Also, Figure 2 shows slices in coronal plane from in vivo T2WIs and the DTI DEC maps of the male breeder with labeling of major structures. Images demonstrated that the major regions could be sufficiently identified from in vivo T2WIs and DTI DEC maps. Piriform cortex could be particularly visible in the coronal plane of the T2WIs. In the DTI DEC maps, cingulum and external capsule could be identified. The volumes of whole brain from four individual images are shown in Table 3.


TABLE 3. Volumes of the whole brain in male adult and neonatal postmortem specimens, and four subjects; a female adult breeder (queen), a male adult breeder (king), two male non-breeders (www.frontiersin.orgworker).

Figure 3 shows 3D images of major white matter tracts obtained with DTI tractography (side, top, and bottom views); the structures have been colored to make them easy to identify. This approach made it possible to capture the spatial relationships between white matter tracts to detect possible neural connections between regions. 3D delineation of optic nerve was difficult while the optic tracts could be drawn with DTI tractography.


FIGURE 3. Tractography showing the white matter tracts in 3D (upper, side view; lower left, top view; lower right, bottom view). ac, anterior commissure (pink); cp, cerebral peduncle (orange); f, fornix (light purple); fr, fasciculus retroflexus (light green); hc/fi, hippocampal commissure/fimbria (red); mcp, middle cerebellar peduncle (green); sm, stria medularis (blue); st, stria terminalis (yellow) together with the caudate putamen (CPu; light green) cerebellum (CB; green), and hippocampus (H; light blue). Scale bar = 1 mm.

The series of data obtained with the adult brain were also acquired for the neonatal brain, as shown in Figure 4. Neonatal brain images in the form of both MR histology and a DTI DEC map were shown in the same layout as for the adult; representative one slice each from sagittal, horizontal, and coronal planes with labeling for comparison. The contrast of MR histology was poor due to the lack of myelination compared with the adult brain. Although there were far fewer identifiable structures in the neonatal brain than the adult brain, the commissural tracts could be seen in the sagittal plane of the DTI DEC map.


FIGURE 4. T2WI and DTI of the neonatal brain in three different planes; the sagittal (upper left), horizontal (upper right), and coronal planes (center). Orientation is coded using the same color scheme as in the adult brain: red is medial–lateral, green is rostral–caudal, and blue is dorsal–ventral. Scale bar = 1 mm.

Images from DTI tractography of the neonatal brain are shown in Figure 5 as side, top, and bottom views. The same color scheme was applied to the neonatal brain as was used for the adult brain. While the shape of the neonatal brain as a whole shows that it is in the process of growing, the shapes of the hippocampus and the caudate putamen seemed similar to those of the adult, respectively. The volumes of segmented regions were easily measurable due to the acquisition of 3D digital data. Table 4 shows the volumes of five major regions of both adult and neonatal brains, and suggests that the degree of development might differ depending on the region. This could also apply to delineated white matter structures: white matter tracts of the cerebral peduncle were delineated but those of the middle cerebellar peduncle were not. The development of the visual system can also be compared on the basis of its degree of delineation. Interestingly, as in the adult brain, the optic tract and LGN could be identified in the DTI DEC map of the neonate; however, it was only in the neonatal brain that the optic nerve (2n), which was colored light blue, could be delineated before crossing at the chiasm.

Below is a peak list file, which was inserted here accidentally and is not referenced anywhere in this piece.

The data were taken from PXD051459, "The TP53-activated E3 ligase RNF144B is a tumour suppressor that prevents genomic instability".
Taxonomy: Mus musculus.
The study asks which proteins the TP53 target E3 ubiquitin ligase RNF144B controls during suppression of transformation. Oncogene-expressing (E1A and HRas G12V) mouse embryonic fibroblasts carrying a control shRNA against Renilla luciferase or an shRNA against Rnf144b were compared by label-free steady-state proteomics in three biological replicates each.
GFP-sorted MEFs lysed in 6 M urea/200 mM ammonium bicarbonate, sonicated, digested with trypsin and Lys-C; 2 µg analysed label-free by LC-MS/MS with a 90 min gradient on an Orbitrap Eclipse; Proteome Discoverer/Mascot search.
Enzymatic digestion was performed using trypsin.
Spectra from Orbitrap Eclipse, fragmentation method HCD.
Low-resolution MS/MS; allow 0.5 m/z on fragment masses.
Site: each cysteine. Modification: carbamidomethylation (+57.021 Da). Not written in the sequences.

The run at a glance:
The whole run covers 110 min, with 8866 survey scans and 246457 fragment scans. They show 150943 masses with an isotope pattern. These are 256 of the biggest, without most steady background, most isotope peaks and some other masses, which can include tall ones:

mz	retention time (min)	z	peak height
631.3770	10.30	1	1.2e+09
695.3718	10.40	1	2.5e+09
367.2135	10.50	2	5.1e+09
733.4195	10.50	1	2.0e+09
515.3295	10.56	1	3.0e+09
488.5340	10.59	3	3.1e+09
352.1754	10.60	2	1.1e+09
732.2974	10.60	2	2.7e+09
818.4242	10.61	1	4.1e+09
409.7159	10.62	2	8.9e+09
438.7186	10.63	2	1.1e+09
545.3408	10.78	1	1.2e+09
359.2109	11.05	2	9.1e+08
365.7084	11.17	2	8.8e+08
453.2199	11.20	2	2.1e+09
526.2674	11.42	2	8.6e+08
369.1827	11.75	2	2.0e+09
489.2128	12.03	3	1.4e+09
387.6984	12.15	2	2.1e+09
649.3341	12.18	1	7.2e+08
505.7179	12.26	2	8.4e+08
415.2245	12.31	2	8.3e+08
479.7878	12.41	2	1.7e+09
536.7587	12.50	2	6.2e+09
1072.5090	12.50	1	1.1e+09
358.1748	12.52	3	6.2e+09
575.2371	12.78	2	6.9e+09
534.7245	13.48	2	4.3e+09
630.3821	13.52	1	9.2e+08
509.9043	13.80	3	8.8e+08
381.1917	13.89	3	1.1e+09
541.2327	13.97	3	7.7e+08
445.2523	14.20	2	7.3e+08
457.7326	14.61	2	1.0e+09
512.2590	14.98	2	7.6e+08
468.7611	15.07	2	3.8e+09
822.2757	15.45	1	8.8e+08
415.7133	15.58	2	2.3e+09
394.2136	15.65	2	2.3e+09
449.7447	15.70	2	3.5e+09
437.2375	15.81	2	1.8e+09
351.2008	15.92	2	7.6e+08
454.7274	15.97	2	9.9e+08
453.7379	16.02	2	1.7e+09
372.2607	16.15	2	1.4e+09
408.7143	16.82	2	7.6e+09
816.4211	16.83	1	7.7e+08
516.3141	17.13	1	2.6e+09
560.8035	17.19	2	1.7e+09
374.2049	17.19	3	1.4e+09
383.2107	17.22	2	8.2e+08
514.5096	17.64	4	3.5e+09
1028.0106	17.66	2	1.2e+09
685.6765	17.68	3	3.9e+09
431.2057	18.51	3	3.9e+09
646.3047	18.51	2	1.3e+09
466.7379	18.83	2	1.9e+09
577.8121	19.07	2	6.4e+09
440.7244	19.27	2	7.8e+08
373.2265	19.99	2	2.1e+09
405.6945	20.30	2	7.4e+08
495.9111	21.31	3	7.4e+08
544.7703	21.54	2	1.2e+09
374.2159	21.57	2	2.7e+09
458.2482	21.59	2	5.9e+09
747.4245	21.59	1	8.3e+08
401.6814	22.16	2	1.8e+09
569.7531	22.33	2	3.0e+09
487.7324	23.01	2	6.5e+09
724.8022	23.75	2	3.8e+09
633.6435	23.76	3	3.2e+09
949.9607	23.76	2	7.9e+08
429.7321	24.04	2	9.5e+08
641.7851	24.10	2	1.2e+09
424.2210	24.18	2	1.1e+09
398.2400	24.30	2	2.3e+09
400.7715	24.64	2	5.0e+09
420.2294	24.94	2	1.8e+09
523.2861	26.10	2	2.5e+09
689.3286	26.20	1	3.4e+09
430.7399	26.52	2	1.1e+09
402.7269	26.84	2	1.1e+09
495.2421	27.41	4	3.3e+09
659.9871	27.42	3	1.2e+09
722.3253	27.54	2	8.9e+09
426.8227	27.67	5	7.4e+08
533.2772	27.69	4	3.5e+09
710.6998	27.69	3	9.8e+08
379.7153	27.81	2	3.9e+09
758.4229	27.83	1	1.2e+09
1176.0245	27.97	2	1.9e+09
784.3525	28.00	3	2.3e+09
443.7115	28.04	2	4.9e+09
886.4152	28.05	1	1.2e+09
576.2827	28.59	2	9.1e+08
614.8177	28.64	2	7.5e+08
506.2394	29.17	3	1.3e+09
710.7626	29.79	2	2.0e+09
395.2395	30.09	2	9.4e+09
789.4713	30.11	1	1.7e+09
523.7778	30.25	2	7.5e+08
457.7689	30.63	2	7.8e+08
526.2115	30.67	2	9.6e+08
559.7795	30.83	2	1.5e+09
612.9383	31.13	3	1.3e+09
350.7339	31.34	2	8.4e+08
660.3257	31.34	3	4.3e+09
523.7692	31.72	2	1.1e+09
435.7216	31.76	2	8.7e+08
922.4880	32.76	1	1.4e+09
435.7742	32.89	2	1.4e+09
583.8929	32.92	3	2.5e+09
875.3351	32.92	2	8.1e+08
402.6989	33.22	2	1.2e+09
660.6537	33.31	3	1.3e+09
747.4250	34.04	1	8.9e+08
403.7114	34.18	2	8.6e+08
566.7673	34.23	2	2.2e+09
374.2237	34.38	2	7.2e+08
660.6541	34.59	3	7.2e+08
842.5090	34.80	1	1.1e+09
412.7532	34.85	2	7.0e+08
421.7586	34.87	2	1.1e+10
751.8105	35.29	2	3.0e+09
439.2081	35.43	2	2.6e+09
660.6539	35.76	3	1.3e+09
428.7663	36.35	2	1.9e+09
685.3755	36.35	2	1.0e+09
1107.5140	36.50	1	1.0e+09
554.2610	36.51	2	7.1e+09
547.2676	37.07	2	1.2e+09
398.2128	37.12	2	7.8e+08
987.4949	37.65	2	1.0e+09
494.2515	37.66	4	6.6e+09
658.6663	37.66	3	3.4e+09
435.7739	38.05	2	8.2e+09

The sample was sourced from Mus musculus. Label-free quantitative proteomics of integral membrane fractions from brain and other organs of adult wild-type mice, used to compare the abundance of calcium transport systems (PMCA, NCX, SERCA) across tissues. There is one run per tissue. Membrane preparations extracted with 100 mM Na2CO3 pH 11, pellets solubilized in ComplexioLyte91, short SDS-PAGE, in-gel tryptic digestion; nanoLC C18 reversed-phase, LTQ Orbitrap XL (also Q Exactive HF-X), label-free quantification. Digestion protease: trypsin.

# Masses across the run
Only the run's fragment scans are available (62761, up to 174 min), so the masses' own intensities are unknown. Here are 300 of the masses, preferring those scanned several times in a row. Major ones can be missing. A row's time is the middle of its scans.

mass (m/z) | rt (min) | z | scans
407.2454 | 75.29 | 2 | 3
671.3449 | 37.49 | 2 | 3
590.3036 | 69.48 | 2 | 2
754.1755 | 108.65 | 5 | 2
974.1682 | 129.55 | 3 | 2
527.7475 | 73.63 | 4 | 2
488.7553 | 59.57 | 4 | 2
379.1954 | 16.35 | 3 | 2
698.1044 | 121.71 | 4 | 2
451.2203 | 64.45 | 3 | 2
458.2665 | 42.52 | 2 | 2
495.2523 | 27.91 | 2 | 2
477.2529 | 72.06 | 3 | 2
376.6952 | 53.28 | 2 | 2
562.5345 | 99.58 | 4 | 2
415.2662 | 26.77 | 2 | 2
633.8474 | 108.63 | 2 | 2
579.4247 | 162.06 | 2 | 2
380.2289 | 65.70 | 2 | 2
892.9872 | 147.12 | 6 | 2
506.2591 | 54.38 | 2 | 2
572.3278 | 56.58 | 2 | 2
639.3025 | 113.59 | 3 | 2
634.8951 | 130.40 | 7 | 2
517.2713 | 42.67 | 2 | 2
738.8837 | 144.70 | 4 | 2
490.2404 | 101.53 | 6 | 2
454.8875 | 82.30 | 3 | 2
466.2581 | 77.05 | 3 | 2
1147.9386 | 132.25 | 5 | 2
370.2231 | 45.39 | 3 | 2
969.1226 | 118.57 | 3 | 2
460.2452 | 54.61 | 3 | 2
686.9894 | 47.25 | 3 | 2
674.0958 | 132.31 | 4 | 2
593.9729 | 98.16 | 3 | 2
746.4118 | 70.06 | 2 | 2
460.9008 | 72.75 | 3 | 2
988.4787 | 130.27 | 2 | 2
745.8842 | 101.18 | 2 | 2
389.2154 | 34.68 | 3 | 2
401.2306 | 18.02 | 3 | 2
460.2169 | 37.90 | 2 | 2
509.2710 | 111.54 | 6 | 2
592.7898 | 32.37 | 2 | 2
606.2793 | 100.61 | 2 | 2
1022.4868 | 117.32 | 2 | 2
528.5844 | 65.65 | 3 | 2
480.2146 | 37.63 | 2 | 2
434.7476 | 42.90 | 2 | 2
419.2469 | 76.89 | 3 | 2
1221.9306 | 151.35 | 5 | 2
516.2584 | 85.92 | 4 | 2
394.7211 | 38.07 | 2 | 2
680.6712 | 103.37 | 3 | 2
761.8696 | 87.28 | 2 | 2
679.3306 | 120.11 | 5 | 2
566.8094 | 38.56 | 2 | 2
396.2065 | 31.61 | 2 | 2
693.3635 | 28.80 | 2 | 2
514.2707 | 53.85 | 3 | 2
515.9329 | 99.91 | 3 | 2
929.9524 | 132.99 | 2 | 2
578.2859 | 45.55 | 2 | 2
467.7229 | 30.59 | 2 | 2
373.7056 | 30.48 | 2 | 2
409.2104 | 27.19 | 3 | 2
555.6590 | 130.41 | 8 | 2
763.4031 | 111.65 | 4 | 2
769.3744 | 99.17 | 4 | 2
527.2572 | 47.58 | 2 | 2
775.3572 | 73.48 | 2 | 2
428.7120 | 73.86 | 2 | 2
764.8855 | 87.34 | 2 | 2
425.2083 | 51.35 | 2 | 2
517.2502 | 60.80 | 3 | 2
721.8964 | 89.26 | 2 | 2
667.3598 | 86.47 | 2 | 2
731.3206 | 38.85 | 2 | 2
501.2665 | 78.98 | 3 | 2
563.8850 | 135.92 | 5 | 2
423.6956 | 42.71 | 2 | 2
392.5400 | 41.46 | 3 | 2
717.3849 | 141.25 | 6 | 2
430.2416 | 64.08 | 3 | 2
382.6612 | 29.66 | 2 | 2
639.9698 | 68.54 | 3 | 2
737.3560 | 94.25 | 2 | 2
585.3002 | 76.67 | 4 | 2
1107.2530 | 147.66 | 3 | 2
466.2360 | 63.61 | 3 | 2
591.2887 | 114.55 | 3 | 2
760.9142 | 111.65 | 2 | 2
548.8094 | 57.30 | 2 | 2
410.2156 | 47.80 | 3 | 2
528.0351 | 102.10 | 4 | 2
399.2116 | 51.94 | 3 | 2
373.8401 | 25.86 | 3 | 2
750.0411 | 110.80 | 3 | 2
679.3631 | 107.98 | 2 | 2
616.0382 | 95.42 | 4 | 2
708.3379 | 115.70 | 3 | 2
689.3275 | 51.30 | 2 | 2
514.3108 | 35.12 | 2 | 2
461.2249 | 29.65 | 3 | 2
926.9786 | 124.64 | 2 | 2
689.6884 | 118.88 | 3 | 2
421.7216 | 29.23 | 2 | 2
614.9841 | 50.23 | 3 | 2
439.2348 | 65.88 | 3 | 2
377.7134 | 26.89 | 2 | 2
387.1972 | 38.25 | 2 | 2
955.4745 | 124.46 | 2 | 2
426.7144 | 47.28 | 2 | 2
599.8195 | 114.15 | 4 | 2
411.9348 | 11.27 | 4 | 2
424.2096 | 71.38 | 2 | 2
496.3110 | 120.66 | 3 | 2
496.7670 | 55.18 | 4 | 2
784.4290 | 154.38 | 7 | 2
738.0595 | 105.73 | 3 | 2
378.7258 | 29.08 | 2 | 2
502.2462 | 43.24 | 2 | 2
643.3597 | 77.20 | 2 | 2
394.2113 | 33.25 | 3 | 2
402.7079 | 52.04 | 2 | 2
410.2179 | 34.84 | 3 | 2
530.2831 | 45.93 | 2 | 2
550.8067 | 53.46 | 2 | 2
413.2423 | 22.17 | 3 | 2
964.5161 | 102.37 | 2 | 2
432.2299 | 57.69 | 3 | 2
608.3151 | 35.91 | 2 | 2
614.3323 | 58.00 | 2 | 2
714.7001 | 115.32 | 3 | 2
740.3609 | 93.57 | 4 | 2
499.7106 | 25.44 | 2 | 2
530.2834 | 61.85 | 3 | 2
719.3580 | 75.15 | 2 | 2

FIGURE 5. Tractography of the neonatal brain (left, side view; center, top view; right, bottom view). 2n, optic nerve (light blue); ac, anterior commissure (pink); cp, cerebral peduncle (orange); fr, fasciculus retroflexus (light green); hc/fi, hippocamal commissure/fimbria (red); sm, stria medularis (blue), together with the caudate putamen (CPu, light green), the cerebellum (CB, green), the hippocampus (H, light blue), and the eye (white). Scale bar = 1 mm.


TABLE 4. Volumes of the whole brain, cerebral cortex, cerebellum, caudate putamen, and hippocampus in the adult and neonatal naked mole-rat.

Figure 6 shows 3D images of cerebral cortical thickness in the mouse brain overlaid with a cursory drawing that maps the major sensory systems, which allows comparison with images of the adult and neonatal naked mole-rat brain that were analyzed in the same fashion. The degree of cortical thickness is represented by color. Dark blue corresponds to 0.2 mm (thinnest), while red corresponds to 1.8 mm (thickest). The distribution of cortex was similar in the adult naked mole-rat and the mouse in that the rostral areas were thick; however, the caudal areas, which the visual cortex occupies, were thicker in the naked mole-rat than in the mouse. In addition, images of the corpus callosum (cc) were added to the images of the adult and neonatal naked mole-rat brain to determine whether cortical development corresponds to the development of the cc. In the adult brain, the fiber structures of the cc innervated both sides of the cortex. By contrast, in the neonatal brain, the connection was immature and projections to rostral as well as caudal areas were observed.